Monday, February 22, 2010
The Holocaust Museum: Illuminating the Future with the Past
Walking over the threshold of the Room of Remembrance in the Holocaust Museum, I could feel my muscles relax. I hadn’t noticed how tense I had become experiencing the horrors of the Holocaust—my arms tightly clasped close to my chin as if praying and my upper lip curled up in a snarl of disgust while tears clouded my vision. But this room, this hall, calmed my stance into a careful submission to its beauty.
An oppressive darkness, fitting for the death and destruction, gave way to this bright light at the end of the tunnel. One was almost claustrophobic from those previous rooms, but this room was open like going to the country after spending a lot of time in the city. It was a breath of fresh air after suffocating from sympathetic pain. It was silent like the rest of the museum, but this silence was not out of sadness, but out of awe. Where pain and fear were prevalent throughout the other floors, I saw hope.
Seeing the chick pea colored marble and pavement colored limestone, one would expect to feel cold. Instead, warmth coursed through my body from my heart. Against five of the six walls, hundreds of candles were lit in remembrance of those lost. An overwhelming scent of burning wax accompanied them. Directly across from the entrance in the inset brick colored granite floor of the room’s center, an altar burned the biggest flame out of a bowl. This was not like the fire used in the crematoriums used in the Holocaust, but it was more like the fire of the burning bush that God used to speak to Moses through. It was a holy fire, sent up as an offering to God and to the people killed in the Holocaust.
Dachau, Belzec, Ravensbrück, Treblinka, Auschwitz-Birkenau, Bergen-Belsen. Light streamed in through the hexagonal skylight to illuminate the words on the walls. Behind the columns and candles, the dark limestone walls had the names of places where Jews were killed engraved into them. Above the columns, the walls stretched higher, containing words of hope and memory. A verse from Deuteronomy chapter four verse nine was displayed on the wall behind the alter.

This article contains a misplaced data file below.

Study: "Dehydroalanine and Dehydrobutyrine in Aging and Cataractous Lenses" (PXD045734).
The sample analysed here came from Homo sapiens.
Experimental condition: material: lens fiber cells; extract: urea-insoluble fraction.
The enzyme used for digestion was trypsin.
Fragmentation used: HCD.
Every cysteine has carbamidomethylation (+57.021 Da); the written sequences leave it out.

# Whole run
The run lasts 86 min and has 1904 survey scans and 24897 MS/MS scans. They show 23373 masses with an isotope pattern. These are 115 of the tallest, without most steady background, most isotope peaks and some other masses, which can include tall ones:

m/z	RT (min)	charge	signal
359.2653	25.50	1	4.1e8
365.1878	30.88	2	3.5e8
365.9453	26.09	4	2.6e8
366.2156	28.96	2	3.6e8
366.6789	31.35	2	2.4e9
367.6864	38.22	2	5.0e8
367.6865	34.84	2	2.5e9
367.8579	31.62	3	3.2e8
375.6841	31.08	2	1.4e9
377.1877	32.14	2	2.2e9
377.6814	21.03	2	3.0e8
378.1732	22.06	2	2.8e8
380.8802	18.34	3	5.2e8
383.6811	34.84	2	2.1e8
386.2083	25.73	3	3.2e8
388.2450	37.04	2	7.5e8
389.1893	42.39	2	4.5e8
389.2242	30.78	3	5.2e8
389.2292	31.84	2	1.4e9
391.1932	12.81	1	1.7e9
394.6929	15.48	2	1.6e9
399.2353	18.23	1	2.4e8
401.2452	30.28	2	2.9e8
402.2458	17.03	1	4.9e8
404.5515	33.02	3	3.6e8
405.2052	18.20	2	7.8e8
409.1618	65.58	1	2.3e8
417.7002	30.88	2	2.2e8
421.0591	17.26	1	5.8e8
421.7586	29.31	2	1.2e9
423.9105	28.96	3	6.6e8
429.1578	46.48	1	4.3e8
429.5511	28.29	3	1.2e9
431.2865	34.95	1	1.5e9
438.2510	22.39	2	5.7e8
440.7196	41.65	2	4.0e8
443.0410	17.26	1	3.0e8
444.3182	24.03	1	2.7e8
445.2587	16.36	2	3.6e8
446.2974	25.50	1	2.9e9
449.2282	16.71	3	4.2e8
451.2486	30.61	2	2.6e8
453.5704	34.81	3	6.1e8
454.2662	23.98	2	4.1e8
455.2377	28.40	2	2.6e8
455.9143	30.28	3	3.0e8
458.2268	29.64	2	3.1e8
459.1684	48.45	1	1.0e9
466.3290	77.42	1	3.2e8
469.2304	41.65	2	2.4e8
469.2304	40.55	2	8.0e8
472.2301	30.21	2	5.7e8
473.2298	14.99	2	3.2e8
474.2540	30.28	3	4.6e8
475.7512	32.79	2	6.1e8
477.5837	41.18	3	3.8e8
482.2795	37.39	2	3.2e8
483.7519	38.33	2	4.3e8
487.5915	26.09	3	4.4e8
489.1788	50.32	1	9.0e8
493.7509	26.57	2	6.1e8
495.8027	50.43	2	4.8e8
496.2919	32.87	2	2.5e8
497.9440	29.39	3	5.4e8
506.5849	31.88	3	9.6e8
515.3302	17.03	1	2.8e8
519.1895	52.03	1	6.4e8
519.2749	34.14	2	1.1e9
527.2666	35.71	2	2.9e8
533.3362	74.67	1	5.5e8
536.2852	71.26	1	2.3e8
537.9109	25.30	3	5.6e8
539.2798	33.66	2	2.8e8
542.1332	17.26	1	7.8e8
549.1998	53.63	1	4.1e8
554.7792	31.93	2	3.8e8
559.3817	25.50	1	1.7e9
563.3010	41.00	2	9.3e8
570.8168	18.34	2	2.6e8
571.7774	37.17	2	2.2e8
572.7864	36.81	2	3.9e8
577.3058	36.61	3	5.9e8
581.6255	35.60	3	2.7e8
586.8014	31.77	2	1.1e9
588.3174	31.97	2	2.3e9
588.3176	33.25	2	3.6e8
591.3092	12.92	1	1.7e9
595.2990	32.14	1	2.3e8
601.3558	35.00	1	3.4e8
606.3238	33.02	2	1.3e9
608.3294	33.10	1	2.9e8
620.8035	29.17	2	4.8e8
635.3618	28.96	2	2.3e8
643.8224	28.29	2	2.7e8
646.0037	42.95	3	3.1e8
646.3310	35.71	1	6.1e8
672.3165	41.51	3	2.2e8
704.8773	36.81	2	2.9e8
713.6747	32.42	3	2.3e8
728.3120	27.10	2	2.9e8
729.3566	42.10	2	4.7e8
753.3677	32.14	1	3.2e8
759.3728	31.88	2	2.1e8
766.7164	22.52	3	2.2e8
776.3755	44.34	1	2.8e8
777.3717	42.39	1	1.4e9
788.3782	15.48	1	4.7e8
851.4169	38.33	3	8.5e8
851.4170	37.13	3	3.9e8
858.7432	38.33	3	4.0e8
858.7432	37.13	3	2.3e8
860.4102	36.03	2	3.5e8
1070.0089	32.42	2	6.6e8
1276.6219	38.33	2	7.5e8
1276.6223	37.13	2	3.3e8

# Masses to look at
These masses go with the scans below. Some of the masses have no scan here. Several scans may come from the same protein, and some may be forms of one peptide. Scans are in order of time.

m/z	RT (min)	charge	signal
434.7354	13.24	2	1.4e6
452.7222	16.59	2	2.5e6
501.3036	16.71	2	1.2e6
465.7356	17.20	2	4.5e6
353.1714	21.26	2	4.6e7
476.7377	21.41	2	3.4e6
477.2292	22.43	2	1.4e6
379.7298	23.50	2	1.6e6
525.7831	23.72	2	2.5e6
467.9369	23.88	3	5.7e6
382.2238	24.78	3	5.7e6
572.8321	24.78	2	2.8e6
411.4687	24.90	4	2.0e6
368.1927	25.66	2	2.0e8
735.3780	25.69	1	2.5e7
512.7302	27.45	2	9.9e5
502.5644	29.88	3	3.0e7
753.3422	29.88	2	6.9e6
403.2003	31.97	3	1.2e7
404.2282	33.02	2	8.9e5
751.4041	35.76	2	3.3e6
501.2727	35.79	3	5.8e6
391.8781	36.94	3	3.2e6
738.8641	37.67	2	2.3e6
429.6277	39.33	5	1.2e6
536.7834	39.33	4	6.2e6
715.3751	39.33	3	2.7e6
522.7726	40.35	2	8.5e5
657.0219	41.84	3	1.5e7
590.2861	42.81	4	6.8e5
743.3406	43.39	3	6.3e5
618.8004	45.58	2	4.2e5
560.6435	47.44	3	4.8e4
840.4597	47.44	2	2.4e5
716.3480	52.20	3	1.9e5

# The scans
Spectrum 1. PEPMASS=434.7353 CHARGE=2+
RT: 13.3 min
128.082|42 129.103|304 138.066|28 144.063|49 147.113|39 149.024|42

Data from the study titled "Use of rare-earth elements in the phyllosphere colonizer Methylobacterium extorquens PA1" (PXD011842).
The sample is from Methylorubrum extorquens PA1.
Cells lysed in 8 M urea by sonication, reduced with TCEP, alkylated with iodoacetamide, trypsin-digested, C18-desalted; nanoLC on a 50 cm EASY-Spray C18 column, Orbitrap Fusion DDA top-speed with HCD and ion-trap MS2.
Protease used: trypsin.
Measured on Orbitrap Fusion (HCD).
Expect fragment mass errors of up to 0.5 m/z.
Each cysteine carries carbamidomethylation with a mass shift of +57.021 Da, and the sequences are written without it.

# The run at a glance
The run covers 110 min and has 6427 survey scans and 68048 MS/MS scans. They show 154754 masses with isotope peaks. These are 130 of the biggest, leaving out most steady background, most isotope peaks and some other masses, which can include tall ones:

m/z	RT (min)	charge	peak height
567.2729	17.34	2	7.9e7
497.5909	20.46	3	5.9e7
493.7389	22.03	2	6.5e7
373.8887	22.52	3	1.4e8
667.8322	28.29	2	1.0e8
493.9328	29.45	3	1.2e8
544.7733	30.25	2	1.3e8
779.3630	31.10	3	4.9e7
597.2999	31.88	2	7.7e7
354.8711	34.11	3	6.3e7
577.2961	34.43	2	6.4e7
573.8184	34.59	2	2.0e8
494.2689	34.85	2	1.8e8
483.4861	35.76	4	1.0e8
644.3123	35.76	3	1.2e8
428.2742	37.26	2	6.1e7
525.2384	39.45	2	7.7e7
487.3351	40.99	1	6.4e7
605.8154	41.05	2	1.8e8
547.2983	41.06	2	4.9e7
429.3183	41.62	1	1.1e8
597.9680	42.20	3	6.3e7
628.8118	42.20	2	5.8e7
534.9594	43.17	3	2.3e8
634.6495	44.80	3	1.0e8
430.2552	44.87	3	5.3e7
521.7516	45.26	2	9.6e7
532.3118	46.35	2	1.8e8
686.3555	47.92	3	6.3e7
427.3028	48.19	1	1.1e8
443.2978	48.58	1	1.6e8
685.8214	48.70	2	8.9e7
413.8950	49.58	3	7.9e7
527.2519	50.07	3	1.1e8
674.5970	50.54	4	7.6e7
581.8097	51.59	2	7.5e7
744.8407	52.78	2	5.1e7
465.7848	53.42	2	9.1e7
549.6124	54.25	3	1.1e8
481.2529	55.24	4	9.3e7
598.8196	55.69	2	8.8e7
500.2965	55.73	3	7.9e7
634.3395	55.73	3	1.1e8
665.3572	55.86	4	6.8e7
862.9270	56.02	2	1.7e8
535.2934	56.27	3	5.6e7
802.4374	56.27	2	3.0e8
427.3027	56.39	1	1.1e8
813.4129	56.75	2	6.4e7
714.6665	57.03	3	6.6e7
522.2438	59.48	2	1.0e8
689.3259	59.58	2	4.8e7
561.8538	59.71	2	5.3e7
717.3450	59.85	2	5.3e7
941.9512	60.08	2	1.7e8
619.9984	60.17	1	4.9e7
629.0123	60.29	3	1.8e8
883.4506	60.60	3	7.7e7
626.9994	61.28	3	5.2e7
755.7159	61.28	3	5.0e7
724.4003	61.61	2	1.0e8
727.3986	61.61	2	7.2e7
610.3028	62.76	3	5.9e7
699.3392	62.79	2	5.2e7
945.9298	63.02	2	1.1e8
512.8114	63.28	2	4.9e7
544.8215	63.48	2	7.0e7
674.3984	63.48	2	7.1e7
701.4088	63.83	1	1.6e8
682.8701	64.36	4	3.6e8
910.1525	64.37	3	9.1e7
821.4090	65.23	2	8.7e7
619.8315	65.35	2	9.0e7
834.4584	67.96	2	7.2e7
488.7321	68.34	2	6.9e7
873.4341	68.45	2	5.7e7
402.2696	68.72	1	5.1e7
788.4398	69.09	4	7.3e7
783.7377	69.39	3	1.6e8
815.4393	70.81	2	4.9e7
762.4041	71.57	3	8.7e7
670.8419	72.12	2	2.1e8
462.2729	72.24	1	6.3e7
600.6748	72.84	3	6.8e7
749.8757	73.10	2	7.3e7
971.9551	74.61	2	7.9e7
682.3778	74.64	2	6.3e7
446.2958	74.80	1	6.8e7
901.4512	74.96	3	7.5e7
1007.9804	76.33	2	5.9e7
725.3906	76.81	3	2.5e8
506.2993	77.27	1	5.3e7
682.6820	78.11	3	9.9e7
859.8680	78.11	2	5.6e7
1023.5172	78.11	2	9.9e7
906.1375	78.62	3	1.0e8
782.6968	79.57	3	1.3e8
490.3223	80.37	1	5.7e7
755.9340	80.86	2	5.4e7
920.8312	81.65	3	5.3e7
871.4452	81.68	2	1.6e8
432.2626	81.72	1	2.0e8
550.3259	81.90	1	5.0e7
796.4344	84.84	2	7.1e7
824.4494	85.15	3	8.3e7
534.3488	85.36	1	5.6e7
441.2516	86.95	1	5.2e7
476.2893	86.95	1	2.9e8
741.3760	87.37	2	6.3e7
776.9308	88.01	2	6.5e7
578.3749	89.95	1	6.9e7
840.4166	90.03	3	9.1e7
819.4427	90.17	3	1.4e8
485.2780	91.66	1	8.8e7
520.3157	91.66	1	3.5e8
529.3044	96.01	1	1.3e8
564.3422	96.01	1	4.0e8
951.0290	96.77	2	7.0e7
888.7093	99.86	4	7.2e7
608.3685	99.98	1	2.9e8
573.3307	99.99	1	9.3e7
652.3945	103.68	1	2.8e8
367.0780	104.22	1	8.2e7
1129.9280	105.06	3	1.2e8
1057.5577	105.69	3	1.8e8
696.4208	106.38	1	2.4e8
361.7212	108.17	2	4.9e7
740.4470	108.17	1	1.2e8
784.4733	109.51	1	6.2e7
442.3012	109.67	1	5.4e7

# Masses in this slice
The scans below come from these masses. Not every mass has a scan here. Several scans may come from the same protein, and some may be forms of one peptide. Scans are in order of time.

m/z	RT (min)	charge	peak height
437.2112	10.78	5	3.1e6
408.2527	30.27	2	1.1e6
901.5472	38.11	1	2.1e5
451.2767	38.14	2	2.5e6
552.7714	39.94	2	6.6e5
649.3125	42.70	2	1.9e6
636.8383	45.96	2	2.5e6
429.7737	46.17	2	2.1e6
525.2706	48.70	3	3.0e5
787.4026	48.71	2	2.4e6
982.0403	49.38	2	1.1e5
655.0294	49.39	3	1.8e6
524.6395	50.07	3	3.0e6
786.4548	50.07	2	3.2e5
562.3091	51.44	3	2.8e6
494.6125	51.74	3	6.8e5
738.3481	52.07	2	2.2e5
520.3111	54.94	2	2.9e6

Only guard yourself and guard your soul carefully lest you forget the things your eyes saw, and lest these things depart your heart all the days of your life, and you shall make them known to your children, and your children’s children.
This pointed my thoughts upward through the windows above it to the open sky. It was a clear, blue sky with warm, bright sunbeams permeating through it.
Beyond that sky, invisible to the naked eye, was the universe—stars, planets, moons all orbiting in space in perfect synchronization—so vast in all of its entirety. All of these things God created to point us to Him, yet He chose to love us and maintain a relationship with us. I think of another passage from Deuteronomy, “Love the Lord your God with all your heart and all your soul and all your strength” (6:5). It’s one quoted by Jesus as the greatest commandment in Matthew chapter Twenty-two. He quotes another with it from Leviticus, “Love your neighbor as yourself” (19:18).
The Nazis surely didn’t love their neighbors, the Jews. They even conditioned the friends and neighbors of Jews to hate them. In Operation Gomorrah, despite the continuous stream of dangerous bombings in Hamburg, the girl and her mother were denied shelter from their neighbors. I personally could not understand what would keep these people from sheltering their neighbors in that time of crisis. Recalling the schoolbooks that depicted Jews as evil creatures on display in the first room of the museum, I surface with an answer. A misconception brought about by the brainwashing Hitler enforced, along with the fear he produced in his subjects, could be the only explanation.